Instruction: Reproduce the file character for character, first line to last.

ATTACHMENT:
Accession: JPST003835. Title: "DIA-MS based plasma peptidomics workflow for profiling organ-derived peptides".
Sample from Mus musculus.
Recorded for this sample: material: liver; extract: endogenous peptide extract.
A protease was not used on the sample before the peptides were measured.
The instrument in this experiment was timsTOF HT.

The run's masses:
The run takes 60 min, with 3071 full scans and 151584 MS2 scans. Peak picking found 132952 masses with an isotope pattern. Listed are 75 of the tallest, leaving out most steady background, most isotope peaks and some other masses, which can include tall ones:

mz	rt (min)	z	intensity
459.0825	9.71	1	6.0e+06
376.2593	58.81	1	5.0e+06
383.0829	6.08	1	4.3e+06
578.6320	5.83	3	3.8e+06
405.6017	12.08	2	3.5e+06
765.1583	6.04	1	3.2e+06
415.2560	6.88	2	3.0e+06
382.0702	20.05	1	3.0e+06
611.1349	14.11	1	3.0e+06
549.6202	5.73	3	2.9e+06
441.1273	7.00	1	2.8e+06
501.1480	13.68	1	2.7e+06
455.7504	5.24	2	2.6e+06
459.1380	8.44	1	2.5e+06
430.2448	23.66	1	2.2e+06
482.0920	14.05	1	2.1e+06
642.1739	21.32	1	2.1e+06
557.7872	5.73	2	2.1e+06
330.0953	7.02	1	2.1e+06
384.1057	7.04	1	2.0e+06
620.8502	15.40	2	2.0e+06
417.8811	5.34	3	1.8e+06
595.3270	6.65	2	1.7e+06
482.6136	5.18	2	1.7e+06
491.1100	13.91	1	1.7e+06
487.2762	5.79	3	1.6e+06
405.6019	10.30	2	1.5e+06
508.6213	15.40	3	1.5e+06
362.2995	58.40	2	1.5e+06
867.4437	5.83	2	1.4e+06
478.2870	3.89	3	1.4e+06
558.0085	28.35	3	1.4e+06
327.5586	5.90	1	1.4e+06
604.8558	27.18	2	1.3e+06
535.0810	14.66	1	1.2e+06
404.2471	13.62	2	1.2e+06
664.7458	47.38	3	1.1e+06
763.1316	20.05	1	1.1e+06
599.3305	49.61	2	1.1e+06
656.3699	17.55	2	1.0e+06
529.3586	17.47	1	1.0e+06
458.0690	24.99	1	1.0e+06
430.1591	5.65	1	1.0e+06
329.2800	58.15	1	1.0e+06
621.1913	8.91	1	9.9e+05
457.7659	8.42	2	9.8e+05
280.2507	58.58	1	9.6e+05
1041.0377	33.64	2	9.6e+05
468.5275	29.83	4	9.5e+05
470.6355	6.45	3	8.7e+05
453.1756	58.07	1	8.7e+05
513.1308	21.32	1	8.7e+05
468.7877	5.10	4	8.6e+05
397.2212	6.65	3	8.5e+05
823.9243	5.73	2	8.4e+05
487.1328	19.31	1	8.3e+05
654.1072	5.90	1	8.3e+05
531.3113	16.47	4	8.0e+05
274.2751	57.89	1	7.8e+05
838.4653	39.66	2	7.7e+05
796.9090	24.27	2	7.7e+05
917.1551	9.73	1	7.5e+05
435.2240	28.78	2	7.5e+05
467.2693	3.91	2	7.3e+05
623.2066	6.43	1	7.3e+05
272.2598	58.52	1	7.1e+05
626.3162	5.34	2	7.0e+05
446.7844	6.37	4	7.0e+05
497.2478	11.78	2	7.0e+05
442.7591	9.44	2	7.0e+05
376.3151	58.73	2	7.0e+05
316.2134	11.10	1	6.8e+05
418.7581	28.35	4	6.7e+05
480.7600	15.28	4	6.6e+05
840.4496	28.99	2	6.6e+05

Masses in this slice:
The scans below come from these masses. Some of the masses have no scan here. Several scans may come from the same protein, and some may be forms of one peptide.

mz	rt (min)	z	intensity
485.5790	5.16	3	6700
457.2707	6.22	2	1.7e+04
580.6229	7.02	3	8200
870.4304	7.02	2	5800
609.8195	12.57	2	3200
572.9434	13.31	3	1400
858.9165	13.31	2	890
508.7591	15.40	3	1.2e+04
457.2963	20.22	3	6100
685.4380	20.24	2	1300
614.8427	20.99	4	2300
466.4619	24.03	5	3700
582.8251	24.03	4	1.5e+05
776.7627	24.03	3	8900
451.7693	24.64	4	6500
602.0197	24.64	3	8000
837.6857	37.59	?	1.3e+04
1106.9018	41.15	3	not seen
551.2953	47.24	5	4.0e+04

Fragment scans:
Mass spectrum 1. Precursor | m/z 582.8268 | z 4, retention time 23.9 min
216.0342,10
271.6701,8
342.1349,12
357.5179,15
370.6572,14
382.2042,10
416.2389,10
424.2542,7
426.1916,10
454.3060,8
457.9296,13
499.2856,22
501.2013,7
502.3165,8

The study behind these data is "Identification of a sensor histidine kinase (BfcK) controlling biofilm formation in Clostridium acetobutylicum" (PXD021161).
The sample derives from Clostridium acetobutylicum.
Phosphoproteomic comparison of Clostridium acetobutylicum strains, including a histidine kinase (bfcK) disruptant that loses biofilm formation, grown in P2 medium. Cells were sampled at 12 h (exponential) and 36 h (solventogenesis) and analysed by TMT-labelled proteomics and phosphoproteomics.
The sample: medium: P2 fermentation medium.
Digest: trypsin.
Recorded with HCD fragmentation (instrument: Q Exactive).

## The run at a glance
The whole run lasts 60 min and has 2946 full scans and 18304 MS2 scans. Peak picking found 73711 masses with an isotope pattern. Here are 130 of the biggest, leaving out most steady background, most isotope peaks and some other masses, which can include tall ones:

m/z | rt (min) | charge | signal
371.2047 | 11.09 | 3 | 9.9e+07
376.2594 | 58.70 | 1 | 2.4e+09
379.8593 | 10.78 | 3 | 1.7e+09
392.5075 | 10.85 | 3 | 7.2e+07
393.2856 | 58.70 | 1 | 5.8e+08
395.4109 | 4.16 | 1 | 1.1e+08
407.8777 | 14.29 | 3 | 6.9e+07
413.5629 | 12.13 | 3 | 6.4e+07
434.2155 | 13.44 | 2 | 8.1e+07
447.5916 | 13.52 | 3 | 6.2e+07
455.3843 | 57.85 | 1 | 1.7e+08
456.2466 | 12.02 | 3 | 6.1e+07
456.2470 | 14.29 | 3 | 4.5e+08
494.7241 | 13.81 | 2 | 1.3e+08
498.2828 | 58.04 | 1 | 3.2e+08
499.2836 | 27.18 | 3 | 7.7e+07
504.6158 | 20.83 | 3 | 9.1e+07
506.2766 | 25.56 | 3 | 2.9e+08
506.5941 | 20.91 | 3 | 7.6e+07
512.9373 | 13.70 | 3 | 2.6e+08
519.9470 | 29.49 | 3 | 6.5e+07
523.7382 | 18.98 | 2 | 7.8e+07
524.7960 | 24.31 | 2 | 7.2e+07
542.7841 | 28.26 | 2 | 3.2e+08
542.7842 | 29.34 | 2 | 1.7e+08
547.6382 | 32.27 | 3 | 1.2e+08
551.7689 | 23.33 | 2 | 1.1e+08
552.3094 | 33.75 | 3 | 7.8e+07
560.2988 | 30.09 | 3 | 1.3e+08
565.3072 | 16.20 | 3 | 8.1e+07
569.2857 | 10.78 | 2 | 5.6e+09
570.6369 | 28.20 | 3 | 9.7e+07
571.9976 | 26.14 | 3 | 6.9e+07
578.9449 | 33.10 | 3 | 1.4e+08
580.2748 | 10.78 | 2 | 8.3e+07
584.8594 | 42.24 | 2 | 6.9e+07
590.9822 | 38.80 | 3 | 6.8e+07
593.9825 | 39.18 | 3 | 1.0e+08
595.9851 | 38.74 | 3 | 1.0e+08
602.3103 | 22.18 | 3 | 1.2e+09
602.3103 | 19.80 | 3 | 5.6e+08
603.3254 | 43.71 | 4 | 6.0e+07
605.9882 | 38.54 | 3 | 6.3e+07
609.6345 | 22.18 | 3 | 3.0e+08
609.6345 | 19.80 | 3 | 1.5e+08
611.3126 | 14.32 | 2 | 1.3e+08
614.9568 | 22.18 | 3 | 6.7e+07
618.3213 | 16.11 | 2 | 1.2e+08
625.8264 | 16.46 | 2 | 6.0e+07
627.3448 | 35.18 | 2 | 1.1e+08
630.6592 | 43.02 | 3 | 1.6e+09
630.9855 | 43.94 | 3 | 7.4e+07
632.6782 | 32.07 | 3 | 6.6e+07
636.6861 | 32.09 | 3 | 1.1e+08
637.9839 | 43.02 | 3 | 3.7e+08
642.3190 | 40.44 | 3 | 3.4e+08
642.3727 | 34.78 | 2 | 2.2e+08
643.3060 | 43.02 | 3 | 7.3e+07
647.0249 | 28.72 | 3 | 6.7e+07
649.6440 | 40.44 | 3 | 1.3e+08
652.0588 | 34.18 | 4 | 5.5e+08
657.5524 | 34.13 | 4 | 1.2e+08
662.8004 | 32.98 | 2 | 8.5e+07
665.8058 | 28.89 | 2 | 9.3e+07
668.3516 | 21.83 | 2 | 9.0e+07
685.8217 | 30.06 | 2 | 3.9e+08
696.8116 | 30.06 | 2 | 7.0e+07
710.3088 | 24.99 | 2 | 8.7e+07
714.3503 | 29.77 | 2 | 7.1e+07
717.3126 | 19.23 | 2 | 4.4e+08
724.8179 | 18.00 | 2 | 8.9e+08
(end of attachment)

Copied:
Accession: JPST003835. Title: "DIA-MS based plasma peptidomics workflow for profiling organ-derived peptides".
Sample from Mus musculus.
Recorded for this sample: material: liver; extract: endogenous peptide extract.
A protease was not used on the sample before the peptides were measured.
The instrument in this experiment was timsTOF HT.

The run's masses:
The run takes 60 min, with 3071 full scans and 151584 MS2 scans. Peak picking found 132952 masses with an isotope pattern. Listed are 75 of the tallest, leaving out most steady background, most isotope peaks and some other masses, which can include tall ones:

mz	rt (min)	z	intensity
459.0825	9.71	1	6.0e+06
376.2593	58.81	1	5.0e+06
383.0829	6.08	1	4.3e+06
578.6320	5.83	3	3.8e+06
405.6017	12.08	2	3.5e+06
765.1583	6.04	1	3.2e+06
415.2560	6.88	2	3.0e+06
382.0702	20.05	1	3.0e+06
611.1349	14.11	1	3.0e+06
549.6202	5.73	3	2.9e+06
441.1273	7.00	1	2.8e+06
501.1480	13.68	1	2.7e+06
455.7504	5.24	2	2.6e+06
459.1380	8.44	1	2.5e+06
430.2448	23.66	1	2.2e+06
482.0920	14.05	1	2.1e+06
642.1739	21.32	1	2.1e+06
557.7872	5.73	2	2.1e+06
330.0953	7.02	1	2.1e+06
384.1057	7.04	1	2.0e+06
620.8502	15.40	2	2.0e+06
417.8811	5.34	3	1.8e+06
595.3270	6.65	2	1.7e+06
482.6136	5.18	2	1.7e+06
491.1100	13.91	1	1.7e+06
487.2762	5.79	3	1.6e+06
405.6019	10.30	2	1.5e+06
508.6213	15.40	3	1.5e+06
362.2995	58.40	2	1.5e+06
867.4437	5.83	2	1.4e+06
478.2870	3.89	3	1.4e+06
558.0085	28.35	3	1.4e+06
327.5586	5.90	1	1.4e+06
604.8558	27.18	2	1.3e+06
535.0810	14.66	1	1.2e+06
404.2471	13.62	2	1.2e+06
664.7458	47.38	3	1.1e+06
763.1316	20.05	1	1.1e+06
599.3305	49.61	2	1.1e+06
656.3699	17.55	2	1.0e+06
529.3586	17.47	1	1.0e+06
458.0690	24.99	1	1.0e+06
430.1591	5.65	1	1.0e+06
329.2800	58.15	1	1.0e+06
621.1913	8.91	1	9.9e+05
457.7659	8.42	2	9.8e+05
280.2507	58.58	1	9.6e+05
1041.0377	33.64	2	9.6e+05
468.5275	29.83	4	9.5e+05
470.6355	6.45	3	8.7e+05
453.1756	58.07	1	8.7e+05
513.1308	21.32	1	8.7e+05
468.7877	5.10	4	8.6e+05
397.2212	6.65	3	8.5e+05
823.9243	5.73	2	8.4e+05
487.1328	19.31	1	8.3e+05
654.1072	5.90	1	8.3e+05
531.3113	16.47	4	8.0e+05
274.2751	57.89	1	7.8e+05
838.4653	39.66	2	7.7e+05
796.9090	24.27	2	7.7e+05
917.1551	9.73	1	7.5e+05
435.2240	28.78	2	7.5e+05
467.2693	3.91	2	7.3e+05
623.2066	6.43	1	7.3e+05
272.2598	58.52	1	7.1e+05
626.3162	5.34	2	7.0e+05
446.7844	6.37	4	7.0e+05
497.2478	11.78	2	7.0e+05
442.7591	9.44	2	7.0e+05
376.3151	58.73	2	7.0e+05
316.2134	11.10	1	6.8e+05
418.7581	28.35	4	6.7e+05
480.7600	15.28	4	6.6e+05
840.4496	28.99	2	6.6e+05

Masses in this slice:
The scans below come from these masses. Some of the masses have no scan here. Several scans may come from the same protein, and some may be forms of one peptide.

mz	rt (min)	z	intensity
485.5790	5.16	3	6700
457.2707	6.22	2	1.7e+04
580.6229	7.02	3	8200
870.4304	7.02	2	5800
609.8195	12.57	2	3200
572.9434	13.31	3	1400
858.9165	13.31	2	890
508.7591	15.40	3	1.2e+04
457.2963	20.22	3	6100
685.4380	20.24	2	1300
614.8427	20.99	4	2300
466.4619	24.03	5	3700
582.8251	24.03	4	1.5e+05
776.7627	24.03	3	8900
451.7693	24.64	4	6500
602.0197	24.64	3	8000
837.6857	37.59	?	1.3e+04
1106.9018	41.15	3	not seen
551.2953	47.24	5	4.0e+04

Fragment scans:
Mass spectrum 1. Precursor | m/z 582.8268 | z 4, retention time 23.9 min
216.0342,10
271.6701,8
342.1349,12
357.5179,15
370.6572,14
382.2042,10
416.2389,10
424.2542,7
426.1916,10
454.3060,8
457.9296,13
499.2856,22
501.2013,7
502.3165,8

The study behind these data is "Identification of a sensor histidine kinase (BfcK) controlling biofilm formation in Clostridium acetobutylicum" (PXD021161).
The sample derives from Clostridium acetobutylicum.
Phosphoproteomic comparison of Clostridium acetobutylicum strains, including a histidine kinase (bfcK) disruptant that loses biofilm formation, grown in P2 medium. Cells were sampled at 12 h (exponential) and 36 h (solventogenesis) and analysed by TMT-labelled proteomics and phosphoproteomics.
The sample: medium: P2 fermentation medium.
Digest: trypsin.
Recorded with HCD fragmentation (instrument: Q Exactive).

## The run at a glance
The whole run lasts 60 min and has 2946 full scans and 18304 MS2 scans. Peak picking found 73711 masses with an isotope pattern. Here are 130 of the biggest, leaving out most steady background, most isotope peaks and some other masses, which can include tall ones:

m/z | rt (min) | charge | signal
371.2047 | 11.09 | 3 | 9.9e+07
376.2594 | 58.70 | 1 | 2.4e+09
379.8593 | 10.78 | 3 | 1.7e+09
392.5075 | 10.85 | 3 | 7.2e+07
393.2856 | 58.70 | 1 | 5.8e+08
395.4109 | 4.16 | 1 | 1.1e+08
407.8777 | 14.29 | 3 | 6.9e+07
413.5629 | 12.13 | 3 | 6.4e+07
434.2155 | 13.44 | 2 | 8.1e+07
447.5916 | 13.52 | 3 | 6.2e+07
455.3843 | 57.85 | 1 | 1.7e+08
456.2466 | 12.02 | 3 | 6.1e+07
456.2470 | 14.29 | 3 | 4.5e+08
494.7241 | 13.81 | 2 | 1.3e+08
498.2828 | 58.04 | 1 | 3.2e+08
499.2836 | 27.18 | 3 | 7.7e+07
504.6158 | 20.83 | 3 | 9.1e+07
506.2766 | 25.56 | 3 | 2.9e+08
506.5941 | 20.91 | 3 | 7.6e+07
512.9373 | 13.70 | 3 | 2.6e+08
519.9470 | 29.49 | 3 | 6.5e+07
523.7382 | 18.98 | 2 | 7.8e+07
524.7960 | 24.31 | 2 | 7.2e+07
542.7841 | 28.26 | 2 | 3.2e+08
542.7842 | 29.34 | 2 | 1.7e+08
547.6382 | 32.27 | 3 | 1.2e+08
551.7689 | 23.33 | 2 | 1.1e+08
552.3094 | 33.75 | 3 | 7.8e+07
560.2988 | 30.09 | 3 | 1.3e+08
565.3072 | 16.20 | 3 | 8.1e+07
569.2857 | 10.78 | 2 | 5.6e+09
570.6369 | 28.20 | 3 | 9.7e+07
571.9976 | 26.14 | 3 | 6.9e+07
578.9449 | 33.10 | 3 | 1.4e+08
580.2748 | 10.78 | 2 | 8.3e+07
584.8594 | 42.24 | 2 | 6.9e+07
590.9822 | 38.80 | 3 | 6.8e+07
593.9825 | 39.18 | 3 | 1.0e+08
595.9851 | 38.74 | 3 | 1.0e+08
602.3103 | 22.18 | 3 | 1.2e+09
602.3103 | 19.80 | 3 | 5.6e+08
603.3254 | 43.71 | 4 | 6.0e+07
605.9882 | 38.54 | 3 | 6.3e+07
609.6345 | 22.18 | 3 | 3.0e+08
609.6345 | 19.80 | 3 | 1.5e+08
611.3126 | 14.32 | 2 | 1.3e+08
614.9568 | 22.18 | 3 | 6.7e+07
618.3213 | 16.11 | 2 | 1.2e+08
625.8264 | 16.46 | 2 | 6.0e+07
627.3448 | 35.18 | 2 | 1.1e+08
630.6592 | 43.02 | 3 | 1.6e+09
630.9855 | 43.94 | 3 | 7.4e+07
632.6782 | 32.07 | 3 | 6.6e+07
636.6861 | 32.09 | 3 | 1.1e+08
637.9839 | 43.02 | 3 | 3.7e+08
642.3190 | 40.44 | 3 | 3.4e+08
642.3727 | 34.78 | 2 | 2.2e+08
643.3060 | 43.02 | 3 | 7.3e+07
647.0249 | 28.72 | 3 | 6.7e+07
649.6440 | 40.44 | 3 | 1.3e+08
652.0588 | 34.18 | 4 | 5.5e+08
657.5524 | 34.13 | 4 | 1.2e+08
662.8004 | 32.98 | 2 | 8.5e+07
665.8058 | 28.89 | 2 | 9.3e+07
668.3516 | 21.83 | 2 | 9.0e+07
685.8217 | 30.06 | 2 | 3.9e+08
696.8116 | 30.06 | 2 | 7.0e+07
710.3088 | 24.99 | 2 | 8.7e+07
714.3503 | 29.77 | 2 | 7.1e+07
717.3126 | 19.23 | 2 | 4.4e+08
724.8179 | 18.00 | 2 | 8.9e+08